practical assistance he might afford to the historical student of the modern exact school ; and the historian cannot fairly be blamed if he does not make use of materials which the folklorist fails to place within his reach,
F. M. Stenton.
Journal of the Folk-Song Society, Vol. I., Pt. 5. Spottis- woode & Co., 1904.
The recent finds of Mr. Cecil Sharp in Somersetshire have oppor- tunely called public attention to the subject of Folk Song, and to the wealth of material to be discovered in our country places by the wise seeker.
Leaving aside the question of pleasure received from the fresh- ness and charm of the individual tunes, the value of the study of folk music is not sufficiently appreciated. It should be of the greatest interest both to the ethnologist and to the literary historian. Specially should it help us in considering the fascinating question of ballad diffusion. For, when a theme has been bor- rowed, one would look for the tune to be borrowed also, seeing that such things pass from lip to lip rather than from book to book. Therefore the oldest examples of ballads, and ballad themes require careful consideration in this connection, for the original air will probably have at any rate influenced the reflected forms. So far the literary historian. For the ethnologist the collecting of local tunes should be at least as useful and exhila- rating a sport as the gathering of skull measurements, for in few things do racial characteristics come out so clearly as in popular music, and the mine has been little worked as yet, either in civilized or in savage society.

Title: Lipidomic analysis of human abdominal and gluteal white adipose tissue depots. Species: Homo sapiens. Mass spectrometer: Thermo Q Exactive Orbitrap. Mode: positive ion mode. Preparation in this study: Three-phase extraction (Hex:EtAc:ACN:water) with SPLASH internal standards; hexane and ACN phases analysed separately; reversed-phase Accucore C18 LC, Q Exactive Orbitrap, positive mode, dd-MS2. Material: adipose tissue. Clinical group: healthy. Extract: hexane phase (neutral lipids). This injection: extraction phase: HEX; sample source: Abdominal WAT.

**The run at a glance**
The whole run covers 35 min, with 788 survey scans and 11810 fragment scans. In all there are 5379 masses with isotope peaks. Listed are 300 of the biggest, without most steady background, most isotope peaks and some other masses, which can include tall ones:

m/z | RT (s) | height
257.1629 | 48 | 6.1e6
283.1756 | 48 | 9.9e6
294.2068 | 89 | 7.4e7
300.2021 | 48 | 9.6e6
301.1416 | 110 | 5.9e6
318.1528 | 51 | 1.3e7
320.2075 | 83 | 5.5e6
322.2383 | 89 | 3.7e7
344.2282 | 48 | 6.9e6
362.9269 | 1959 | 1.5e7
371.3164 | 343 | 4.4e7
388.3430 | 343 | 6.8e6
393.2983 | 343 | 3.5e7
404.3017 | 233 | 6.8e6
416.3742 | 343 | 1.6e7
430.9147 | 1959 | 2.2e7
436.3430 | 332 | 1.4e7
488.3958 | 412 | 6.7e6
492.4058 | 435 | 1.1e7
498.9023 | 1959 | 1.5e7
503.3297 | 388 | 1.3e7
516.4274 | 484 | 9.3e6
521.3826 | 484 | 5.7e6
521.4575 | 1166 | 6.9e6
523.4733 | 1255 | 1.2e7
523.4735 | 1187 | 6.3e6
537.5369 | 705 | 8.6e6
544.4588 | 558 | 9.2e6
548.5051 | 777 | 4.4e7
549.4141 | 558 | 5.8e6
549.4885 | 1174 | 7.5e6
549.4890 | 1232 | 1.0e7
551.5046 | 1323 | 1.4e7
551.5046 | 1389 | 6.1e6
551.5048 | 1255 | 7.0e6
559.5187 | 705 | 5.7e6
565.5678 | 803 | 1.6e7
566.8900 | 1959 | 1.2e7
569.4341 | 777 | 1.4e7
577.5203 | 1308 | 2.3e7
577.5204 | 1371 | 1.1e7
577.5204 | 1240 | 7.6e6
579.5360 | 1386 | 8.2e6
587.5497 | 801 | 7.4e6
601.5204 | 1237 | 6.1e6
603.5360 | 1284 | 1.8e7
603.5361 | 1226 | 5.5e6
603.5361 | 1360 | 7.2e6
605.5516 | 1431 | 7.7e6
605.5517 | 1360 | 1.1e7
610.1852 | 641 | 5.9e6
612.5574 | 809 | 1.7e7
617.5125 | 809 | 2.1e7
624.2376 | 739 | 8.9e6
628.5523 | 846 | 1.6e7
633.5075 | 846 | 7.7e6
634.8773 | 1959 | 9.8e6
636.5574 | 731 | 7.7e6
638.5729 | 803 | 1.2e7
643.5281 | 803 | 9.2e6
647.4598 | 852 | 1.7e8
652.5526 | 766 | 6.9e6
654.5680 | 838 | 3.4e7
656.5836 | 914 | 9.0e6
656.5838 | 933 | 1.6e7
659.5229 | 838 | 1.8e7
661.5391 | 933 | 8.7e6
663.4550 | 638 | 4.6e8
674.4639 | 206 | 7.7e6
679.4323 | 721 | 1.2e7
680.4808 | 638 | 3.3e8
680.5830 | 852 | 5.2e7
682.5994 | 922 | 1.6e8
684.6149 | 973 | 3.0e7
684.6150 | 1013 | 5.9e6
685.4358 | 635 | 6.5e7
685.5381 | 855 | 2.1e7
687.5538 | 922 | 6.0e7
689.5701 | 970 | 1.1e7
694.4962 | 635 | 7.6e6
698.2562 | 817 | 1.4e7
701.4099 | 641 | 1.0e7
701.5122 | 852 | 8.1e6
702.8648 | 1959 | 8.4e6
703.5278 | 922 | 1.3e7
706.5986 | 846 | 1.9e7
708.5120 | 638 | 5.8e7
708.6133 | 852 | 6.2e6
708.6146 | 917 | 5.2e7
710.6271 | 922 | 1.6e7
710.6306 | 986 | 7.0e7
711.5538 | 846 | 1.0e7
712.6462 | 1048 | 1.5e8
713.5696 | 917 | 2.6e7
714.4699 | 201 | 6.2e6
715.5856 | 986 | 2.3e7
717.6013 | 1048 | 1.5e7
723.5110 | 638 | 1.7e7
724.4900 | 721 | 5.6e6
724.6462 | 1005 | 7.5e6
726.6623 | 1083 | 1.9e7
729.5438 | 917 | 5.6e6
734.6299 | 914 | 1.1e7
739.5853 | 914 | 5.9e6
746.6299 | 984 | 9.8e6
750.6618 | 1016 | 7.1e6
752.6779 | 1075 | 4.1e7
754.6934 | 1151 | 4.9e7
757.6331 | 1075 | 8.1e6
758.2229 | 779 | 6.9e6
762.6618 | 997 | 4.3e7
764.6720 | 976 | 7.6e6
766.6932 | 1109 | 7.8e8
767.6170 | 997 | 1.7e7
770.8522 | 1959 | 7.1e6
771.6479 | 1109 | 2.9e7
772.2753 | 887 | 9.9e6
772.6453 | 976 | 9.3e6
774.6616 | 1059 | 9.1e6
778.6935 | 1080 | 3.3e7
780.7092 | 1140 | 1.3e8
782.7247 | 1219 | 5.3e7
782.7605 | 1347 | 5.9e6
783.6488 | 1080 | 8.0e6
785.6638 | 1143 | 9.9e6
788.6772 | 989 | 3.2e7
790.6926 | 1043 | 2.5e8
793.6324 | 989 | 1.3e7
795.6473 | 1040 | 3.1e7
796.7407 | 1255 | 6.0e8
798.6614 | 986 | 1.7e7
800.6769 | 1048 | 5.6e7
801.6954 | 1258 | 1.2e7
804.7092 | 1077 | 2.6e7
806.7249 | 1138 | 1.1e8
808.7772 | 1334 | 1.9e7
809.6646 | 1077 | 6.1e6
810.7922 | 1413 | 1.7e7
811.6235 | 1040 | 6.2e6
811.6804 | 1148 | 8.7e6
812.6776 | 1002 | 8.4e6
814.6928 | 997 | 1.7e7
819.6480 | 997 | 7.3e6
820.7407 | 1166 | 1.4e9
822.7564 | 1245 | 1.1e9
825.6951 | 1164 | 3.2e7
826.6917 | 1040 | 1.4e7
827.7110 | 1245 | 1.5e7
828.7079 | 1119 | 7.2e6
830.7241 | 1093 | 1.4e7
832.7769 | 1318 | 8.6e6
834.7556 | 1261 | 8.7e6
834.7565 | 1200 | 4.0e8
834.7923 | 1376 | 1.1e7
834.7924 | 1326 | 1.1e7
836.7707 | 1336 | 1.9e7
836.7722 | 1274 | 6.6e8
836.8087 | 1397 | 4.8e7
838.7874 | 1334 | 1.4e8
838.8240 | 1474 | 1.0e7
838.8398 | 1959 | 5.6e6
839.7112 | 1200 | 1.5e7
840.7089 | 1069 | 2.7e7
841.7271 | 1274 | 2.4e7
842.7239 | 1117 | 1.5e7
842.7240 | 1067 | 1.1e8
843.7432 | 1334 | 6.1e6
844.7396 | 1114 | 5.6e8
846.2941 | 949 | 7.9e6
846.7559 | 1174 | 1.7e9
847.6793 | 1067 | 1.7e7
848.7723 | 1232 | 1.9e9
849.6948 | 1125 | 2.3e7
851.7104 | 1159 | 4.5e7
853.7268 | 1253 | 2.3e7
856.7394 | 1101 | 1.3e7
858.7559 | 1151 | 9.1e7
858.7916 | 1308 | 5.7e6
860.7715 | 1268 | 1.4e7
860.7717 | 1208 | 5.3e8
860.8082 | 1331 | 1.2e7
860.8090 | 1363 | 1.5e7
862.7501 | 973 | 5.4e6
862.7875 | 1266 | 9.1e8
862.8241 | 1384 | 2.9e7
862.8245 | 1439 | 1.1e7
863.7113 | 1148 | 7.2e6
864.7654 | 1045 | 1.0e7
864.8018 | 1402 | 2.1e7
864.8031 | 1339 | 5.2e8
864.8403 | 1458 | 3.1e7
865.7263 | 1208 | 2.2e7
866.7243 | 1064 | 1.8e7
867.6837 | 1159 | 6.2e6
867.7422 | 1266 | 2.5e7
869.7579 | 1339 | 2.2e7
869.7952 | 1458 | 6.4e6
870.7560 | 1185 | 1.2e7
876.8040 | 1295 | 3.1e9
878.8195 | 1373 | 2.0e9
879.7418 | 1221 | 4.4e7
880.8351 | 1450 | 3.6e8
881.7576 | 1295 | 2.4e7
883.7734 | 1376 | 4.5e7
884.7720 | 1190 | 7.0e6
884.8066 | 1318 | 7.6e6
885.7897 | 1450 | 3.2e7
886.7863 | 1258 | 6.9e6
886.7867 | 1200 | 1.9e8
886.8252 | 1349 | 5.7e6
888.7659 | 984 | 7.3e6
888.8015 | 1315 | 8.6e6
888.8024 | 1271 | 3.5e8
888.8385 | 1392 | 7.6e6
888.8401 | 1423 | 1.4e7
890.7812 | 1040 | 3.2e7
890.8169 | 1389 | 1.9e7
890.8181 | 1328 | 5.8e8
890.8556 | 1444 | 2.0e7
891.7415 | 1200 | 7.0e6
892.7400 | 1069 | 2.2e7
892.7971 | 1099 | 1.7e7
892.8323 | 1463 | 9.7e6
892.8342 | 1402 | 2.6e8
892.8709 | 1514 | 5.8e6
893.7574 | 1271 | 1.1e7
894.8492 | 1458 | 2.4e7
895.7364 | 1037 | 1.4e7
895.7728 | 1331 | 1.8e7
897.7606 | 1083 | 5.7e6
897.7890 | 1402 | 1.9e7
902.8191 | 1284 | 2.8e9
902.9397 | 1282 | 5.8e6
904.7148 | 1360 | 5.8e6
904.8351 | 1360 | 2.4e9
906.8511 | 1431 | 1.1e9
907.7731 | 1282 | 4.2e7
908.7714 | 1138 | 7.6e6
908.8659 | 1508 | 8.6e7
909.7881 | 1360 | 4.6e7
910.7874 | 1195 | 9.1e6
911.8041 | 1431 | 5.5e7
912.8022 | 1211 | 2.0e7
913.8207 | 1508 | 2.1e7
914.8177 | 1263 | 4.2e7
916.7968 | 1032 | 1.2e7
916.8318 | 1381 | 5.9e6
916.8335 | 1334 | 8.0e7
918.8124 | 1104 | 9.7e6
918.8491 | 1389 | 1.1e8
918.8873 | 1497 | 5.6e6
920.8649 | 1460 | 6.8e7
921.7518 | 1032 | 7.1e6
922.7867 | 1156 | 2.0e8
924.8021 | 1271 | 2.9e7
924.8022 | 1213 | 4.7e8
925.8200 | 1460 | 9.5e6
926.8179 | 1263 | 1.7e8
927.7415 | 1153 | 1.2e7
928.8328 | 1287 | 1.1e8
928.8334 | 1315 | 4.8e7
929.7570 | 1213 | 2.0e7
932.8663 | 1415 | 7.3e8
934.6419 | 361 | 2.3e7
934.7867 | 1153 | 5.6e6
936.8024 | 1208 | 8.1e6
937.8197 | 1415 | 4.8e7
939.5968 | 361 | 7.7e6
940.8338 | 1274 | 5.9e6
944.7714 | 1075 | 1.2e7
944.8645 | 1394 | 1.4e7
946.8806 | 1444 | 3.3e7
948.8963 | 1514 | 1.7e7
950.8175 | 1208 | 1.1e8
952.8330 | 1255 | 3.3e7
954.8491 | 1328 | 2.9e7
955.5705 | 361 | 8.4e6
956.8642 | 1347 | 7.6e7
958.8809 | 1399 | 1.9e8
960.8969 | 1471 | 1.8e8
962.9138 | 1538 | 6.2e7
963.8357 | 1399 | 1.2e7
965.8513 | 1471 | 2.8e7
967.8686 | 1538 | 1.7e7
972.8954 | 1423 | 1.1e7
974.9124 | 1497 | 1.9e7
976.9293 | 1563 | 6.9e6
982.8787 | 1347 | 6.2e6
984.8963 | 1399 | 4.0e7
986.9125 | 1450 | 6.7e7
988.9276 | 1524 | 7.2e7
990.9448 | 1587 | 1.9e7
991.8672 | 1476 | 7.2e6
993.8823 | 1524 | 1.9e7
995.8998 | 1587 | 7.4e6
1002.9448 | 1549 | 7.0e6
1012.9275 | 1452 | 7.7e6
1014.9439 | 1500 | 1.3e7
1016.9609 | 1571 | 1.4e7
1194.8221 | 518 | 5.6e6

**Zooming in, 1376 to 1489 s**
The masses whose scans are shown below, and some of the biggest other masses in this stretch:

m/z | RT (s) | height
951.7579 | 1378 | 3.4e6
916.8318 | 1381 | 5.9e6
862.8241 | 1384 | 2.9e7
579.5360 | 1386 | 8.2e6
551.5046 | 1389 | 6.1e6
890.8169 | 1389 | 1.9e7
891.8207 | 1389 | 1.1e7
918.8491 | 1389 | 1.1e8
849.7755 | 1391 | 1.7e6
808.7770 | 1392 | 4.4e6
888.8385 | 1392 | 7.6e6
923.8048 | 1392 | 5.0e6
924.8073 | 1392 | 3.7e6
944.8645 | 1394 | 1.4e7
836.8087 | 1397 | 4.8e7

Mr. Sharp's brilliant successes should not cause us to forget that he is not the only Richmond in the field. The Folk-Song Society, which we are glad to see will now have his valuable help on its Committee, has done, and is doing, excellent work in collecting and publishing traditional music, especially that of our own